Super typhoon Haiyan makes landfall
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VEGETATION - 2000

Lake Maggiore - Italy, 3-6 April 2000


VALIDATION OF BIOPHYSICAL PRODUCTS DERIVED FROM LARGE SWATH SENSORS FOR GLOBAL BIOSPHERE MONITORING

F. Baret(1) D. Allard(2), A. Begue(3), G. Dewispelaere(3), E. Dufrene(4), J.P. Gastellu(5), D. Guyon(6), A. Kuusk(7), J.P. Lagouarde(6), T. Leonidas(8), M.Leroy(5), P. Lewis(9), D. Lo Seen(3), W. Mauser(10), J. Moreno(11), E. Mougin(5), T. Nilson(7), S. Rambal(12), J.L. Roujean(13), M. Weiss(1)
INRA Bioclimatologie, Domaine Saint-Paul, 84 914 Avignon Cedex 9, France
INRA Biométrie, Domaine Saint Paul, 84 914 Avignon Cedex 9 France
CIRAD, Maison de la télédétection, 34 093 Montpellier cedex 05, France
Laboratoire d’écologie Végétale, Université Paris sud, 91 400, Orsay, France
CESBIO, 18 avenue E.Belin, BP 2801, 31041 Toulouse Cédex 4, France
INRA Bioclimatologie, Domaine de la grande Ferrade, BP 81, 33 883 Villenave-d’Ornon cedex, France
Tartu Observatory, 61 602, Toravere, Estonia
NAGREF, Institute for soil classification and mapping, 1, Theophrastos street, 413 35 Larissa, Greece
University College London, Department of geography, 26 Bedford way, WC1H OAP, London, UK
Institut für Geography, Luisentr. 37, 80 333 Muenchen, Germany
Dept. Termodinamica, Facultad de Fisicas, C/Dr. Moliner 50, 46 100 Burjassot (Valencia), Spain
CEFE, Route de Mende, BP 5051 34 033 Montpellier, cedex 1, France
CNRM, 42, Av. Coriolis, 31 057 Toulouse Cedex, France

Several large swath sensors (VEGETATION, AVHRR, POLDER, SEAWIFS, MSG, MERIS, AATSR, MODIS, GLI) will provide concurrently global monitoring of the Earth's surface. The radiometric data collected by these sensors are then transformed in biophysical products (albedo, LAI, fAPAR, and fCover) used both in ecosystem models and in GCMs to define the surface boundary conditions. However, very little work is dedicated to the evaluation of the actual accuracy of these products as well as to the inter-comparison of products between possible algorithms and sensors that could be exploited to combine their data and get enhanced products (spatial resolution, revisit frequency, accuracy on biophysical products).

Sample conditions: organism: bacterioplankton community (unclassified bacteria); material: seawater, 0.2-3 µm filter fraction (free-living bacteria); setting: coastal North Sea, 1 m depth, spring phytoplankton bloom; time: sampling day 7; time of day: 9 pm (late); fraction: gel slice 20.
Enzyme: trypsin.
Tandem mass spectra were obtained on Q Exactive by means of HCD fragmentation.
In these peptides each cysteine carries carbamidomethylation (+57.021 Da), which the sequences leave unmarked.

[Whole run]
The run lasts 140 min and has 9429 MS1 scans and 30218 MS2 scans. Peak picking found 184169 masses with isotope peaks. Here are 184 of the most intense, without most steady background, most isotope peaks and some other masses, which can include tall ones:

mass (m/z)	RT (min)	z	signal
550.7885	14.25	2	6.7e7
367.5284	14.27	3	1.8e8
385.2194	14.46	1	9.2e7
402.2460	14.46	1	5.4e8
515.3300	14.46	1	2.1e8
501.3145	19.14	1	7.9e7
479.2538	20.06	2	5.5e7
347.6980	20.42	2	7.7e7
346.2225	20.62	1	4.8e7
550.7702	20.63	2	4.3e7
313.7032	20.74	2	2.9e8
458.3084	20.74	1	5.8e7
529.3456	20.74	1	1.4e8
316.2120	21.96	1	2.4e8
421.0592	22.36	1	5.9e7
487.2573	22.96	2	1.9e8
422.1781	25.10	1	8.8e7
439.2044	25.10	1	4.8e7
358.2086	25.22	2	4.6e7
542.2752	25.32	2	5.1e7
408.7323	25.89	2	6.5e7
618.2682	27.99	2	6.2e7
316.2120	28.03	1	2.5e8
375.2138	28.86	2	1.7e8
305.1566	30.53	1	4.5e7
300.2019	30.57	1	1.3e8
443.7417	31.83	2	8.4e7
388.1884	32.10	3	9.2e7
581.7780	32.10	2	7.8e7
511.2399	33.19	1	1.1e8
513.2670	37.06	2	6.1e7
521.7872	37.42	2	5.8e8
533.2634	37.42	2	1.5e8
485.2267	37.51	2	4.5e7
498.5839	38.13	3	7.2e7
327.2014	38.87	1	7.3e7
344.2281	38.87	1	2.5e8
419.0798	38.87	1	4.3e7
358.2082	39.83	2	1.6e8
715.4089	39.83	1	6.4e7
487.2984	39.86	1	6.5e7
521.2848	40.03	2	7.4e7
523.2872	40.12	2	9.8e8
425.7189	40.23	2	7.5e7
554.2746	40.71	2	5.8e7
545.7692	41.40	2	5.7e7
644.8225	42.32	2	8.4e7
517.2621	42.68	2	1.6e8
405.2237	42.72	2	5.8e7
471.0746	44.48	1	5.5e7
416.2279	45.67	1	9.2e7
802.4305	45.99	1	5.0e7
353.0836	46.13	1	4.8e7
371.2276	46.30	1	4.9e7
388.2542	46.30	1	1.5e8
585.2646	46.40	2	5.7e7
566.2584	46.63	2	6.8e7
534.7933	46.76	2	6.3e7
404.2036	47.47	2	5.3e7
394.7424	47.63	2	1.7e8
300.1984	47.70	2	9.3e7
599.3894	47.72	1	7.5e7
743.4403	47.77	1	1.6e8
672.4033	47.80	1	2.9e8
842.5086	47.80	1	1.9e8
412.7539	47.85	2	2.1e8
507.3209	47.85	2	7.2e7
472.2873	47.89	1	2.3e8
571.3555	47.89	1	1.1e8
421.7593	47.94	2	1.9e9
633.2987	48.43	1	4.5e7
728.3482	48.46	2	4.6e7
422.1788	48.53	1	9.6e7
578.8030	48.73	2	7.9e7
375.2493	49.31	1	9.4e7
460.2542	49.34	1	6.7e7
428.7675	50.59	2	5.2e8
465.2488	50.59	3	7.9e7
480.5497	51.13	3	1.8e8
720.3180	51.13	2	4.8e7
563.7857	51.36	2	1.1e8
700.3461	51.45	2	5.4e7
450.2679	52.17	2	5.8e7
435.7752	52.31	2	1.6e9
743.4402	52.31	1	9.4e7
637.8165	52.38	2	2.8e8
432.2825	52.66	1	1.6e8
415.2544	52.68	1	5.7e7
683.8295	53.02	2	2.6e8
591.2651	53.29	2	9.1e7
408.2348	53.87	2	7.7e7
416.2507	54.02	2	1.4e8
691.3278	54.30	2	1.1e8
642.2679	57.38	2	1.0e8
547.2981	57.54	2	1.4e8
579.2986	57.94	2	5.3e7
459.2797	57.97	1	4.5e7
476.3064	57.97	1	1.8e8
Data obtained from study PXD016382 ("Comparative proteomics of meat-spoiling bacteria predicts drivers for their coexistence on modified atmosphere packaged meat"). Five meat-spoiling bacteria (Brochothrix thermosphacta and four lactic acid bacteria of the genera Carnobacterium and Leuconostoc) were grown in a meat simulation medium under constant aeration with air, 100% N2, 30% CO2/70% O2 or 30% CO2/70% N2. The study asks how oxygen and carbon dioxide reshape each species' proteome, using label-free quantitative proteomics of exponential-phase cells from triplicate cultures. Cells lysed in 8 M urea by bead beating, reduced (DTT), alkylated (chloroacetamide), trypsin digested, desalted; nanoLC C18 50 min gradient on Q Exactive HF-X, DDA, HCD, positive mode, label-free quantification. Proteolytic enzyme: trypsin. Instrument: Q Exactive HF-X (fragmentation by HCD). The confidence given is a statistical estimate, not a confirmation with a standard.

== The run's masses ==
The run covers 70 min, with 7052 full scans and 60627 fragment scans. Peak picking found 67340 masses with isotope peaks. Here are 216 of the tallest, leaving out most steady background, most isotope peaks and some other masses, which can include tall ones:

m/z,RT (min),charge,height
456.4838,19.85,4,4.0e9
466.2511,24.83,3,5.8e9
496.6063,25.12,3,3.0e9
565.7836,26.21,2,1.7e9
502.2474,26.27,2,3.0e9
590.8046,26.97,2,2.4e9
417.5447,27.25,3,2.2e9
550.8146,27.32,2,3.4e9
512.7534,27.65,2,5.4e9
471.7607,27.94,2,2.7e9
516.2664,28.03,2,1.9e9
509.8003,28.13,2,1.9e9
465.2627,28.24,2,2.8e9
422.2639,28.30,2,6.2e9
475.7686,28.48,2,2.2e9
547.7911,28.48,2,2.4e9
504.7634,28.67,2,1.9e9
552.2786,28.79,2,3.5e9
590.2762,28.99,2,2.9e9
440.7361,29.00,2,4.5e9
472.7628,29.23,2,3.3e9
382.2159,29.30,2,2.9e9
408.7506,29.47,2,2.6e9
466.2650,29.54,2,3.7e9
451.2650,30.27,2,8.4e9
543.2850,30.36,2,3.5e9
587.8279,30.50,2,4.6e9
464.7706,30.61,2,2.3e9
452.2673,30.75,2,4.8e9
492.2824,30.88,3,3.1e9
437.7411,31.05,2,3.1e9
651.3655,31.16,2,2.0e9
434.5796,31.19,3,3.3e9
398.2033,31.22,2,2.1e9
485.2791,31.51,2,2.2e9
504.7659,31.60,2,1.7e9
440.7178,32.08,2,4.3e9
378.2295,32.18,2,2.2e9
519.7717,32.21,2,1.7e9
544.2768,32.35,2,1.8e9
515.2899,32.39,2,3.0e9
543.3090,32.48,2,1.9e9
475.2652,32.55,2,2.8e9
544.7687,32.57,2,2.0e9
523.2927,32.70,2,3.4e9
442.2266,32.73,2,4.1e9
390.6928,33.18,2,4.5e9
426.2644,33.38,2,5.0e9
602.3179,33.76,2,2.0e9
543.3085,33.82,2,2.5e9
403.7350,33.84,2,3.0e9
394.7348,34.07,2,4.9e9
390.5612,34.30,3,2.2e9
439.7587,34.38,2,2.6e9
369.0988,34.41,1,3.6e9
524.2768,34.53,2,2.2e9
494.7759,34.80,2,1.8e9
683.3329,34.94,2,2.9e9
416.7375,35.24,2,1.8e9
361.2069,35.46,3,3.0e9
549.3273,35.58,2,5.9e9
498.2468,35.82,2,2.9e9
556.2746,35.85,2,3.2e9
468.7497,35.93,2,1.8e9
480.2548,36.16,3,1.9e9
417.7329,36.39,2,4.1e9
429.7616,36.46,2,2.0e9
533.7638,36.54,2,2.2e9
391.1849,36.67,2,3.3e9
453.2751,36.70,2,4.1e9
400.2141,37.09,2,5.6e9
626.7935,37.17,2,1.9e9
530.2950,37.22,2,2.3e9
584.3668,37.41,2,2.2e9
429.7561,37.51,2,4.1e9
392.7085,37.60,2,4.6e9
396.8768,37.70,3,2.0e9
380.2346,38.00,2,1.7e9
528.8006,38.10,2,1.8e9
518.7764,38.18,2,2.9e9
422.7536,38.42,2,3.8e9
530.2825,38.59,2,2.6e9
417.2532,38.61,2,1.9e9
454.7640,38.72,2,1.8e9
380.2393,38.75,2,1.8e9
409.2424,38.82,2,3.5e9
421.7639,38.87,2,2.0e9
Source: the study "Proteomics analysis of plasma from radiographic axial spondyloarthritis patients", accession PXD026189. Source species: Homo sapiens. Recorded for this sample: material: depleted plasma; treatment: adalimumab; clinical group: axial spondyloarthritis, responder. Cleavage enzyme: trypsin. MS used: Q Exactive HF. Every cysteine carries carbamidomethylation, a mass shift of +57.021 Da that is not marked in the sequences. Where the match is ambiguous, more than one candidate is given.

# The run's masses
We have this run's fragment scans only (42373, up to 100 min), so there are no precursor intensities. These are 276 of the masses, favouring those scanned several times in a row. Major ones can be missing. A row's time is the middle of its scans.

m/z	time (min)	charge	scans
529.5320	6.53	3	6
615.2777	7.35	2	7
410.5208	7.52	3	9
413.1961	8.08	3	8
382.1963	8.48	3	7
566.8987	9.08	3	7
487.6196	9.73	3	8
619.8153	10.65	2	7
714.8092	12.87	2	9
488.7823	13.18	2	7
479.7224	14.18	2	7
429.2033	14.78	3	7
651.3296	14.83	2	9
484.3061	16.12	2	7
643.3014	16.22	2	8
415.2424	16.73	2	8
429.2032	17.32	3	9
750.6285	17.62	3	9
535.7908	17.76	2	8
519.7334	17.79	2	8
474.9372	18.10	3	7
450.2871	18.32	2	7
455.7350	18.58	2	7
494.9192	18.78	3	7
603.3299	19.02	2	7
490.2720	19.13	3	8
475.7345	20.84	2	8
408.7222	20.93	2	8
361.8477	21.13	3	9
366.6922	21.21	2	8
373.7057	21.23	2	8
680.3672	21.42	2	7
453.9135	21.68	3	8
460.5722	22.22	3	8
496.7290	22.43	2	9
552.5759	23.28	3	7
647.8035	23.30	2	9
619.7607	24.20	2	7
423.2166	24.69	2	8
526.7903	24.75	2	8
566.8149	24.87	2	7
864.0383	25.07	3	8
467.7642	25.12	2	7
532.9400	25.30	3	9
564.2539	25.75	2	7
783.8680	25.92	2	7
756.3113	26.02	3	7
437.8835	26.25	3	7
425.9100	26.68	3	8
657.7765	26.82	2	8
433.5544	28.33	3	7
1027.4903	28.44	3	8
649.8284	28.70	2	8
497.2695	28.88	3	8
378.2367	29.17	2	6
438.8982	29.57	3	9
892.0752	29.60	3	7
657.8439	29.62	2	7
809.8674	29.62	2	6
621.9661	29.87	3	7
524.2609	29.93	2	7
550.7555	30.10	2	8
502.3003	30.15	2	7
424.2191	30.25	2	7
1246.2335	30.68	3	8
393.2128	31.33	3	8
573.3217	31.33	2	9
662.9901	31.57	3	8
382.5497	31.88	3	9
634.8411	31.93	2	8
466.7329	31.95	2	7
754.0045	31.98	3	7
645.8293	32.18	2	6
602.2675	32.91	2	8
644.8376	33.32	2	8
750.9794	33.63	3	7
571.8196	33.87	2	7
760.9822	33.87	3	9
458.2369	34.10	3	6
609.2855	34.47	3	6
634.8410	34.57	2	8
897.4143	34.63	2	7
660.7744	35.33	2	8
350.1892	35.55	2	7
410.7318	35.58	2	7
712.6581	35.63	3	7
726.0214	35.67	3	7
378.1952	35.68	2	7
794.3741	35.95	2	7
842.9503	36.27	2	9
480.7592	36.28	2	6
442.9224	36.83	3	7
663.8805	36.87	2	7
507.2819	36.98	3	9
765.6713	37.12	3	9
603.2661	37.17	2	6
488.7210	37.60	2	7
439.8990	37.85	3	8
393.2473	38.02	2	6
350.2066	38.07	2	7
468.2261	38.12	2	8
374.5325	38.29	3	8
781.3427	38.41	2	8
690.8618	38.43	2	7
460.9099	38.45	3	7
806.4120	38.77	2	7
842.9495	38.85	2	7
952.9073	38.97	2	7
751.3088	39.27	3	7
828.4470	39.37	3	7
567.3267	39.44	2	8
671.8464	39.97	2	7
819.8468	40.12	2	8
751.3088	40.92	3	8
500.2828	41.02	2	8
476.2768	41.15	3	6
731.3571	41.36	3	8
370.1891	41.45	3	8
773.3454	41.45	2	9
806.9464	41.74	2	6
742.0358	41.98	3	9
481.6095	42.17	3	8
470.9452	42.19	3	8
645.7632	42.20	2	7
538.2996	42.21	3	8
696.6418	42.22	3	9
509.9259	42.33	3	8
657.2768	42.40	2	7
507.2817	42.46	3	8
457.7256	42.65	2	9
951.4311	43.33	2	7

The objective of the VALERI project is to develop a network of sites and a methodology designed to evaluate the accuracy of the biophysical products derived from large swath satellites and propose ways to combine them and improve their performances.

The VALERI project is based on a network of 10 to 15 sites covering the Earth's surface and representing a wide range of conditions. Each site is about 100km², a dimension consistent with large swath satellite sensors such as VEGETATION, AVHRR, POLDER, SEAWIFS, MSG, MERIS, AATSR, MODIS, GLI. The biophysical products envisioned are either instantaneous quantities or result from a temporal synthesis spanning over a maximum one month period. A methodology is developed to allow accurate measurements of ground level measurements of the biophysical variables of interest: LAI, fAPAR, fCover, albedo representative both in time and space. It is based on the following steps:

1- Selection of a set of elementary places (around 30 to 50) based on a previous high resolution satellite image (SPOT, TM) thanks to geostatistical methods.

2- Ground measurement of the biophysical quantities using the LAI2000 instrument.

3- Extrapolation of the set of local biophysical quantities measurements to the whole site thanks to a high spatial resolution image acquired during the period of interest and geostatistical methods.

4- Estimation of the biophysical quantities at the resolution of the large swath sensors by agregation, and evaluation of the associated uncertainty.

5- Comparison of the values computed from the large swath sensor data thanks to a given algorithm and the values measured from ground level over the ensemble of sites and the several period of measurements.

The project will therefore provide the basic information to evaluate the absolute accuracy of the proposed sensor/algorithms. It will also provide inter-comparison between products derived from several sensors and thus allow to propose possible ways to combine the data collected concurrently by several large swath sensors.

The VALERI project is complementary to the validation effort conducted in the USA (MODLAND), and exchanges of satellite and ground level data will insure efficient synergy between both projects.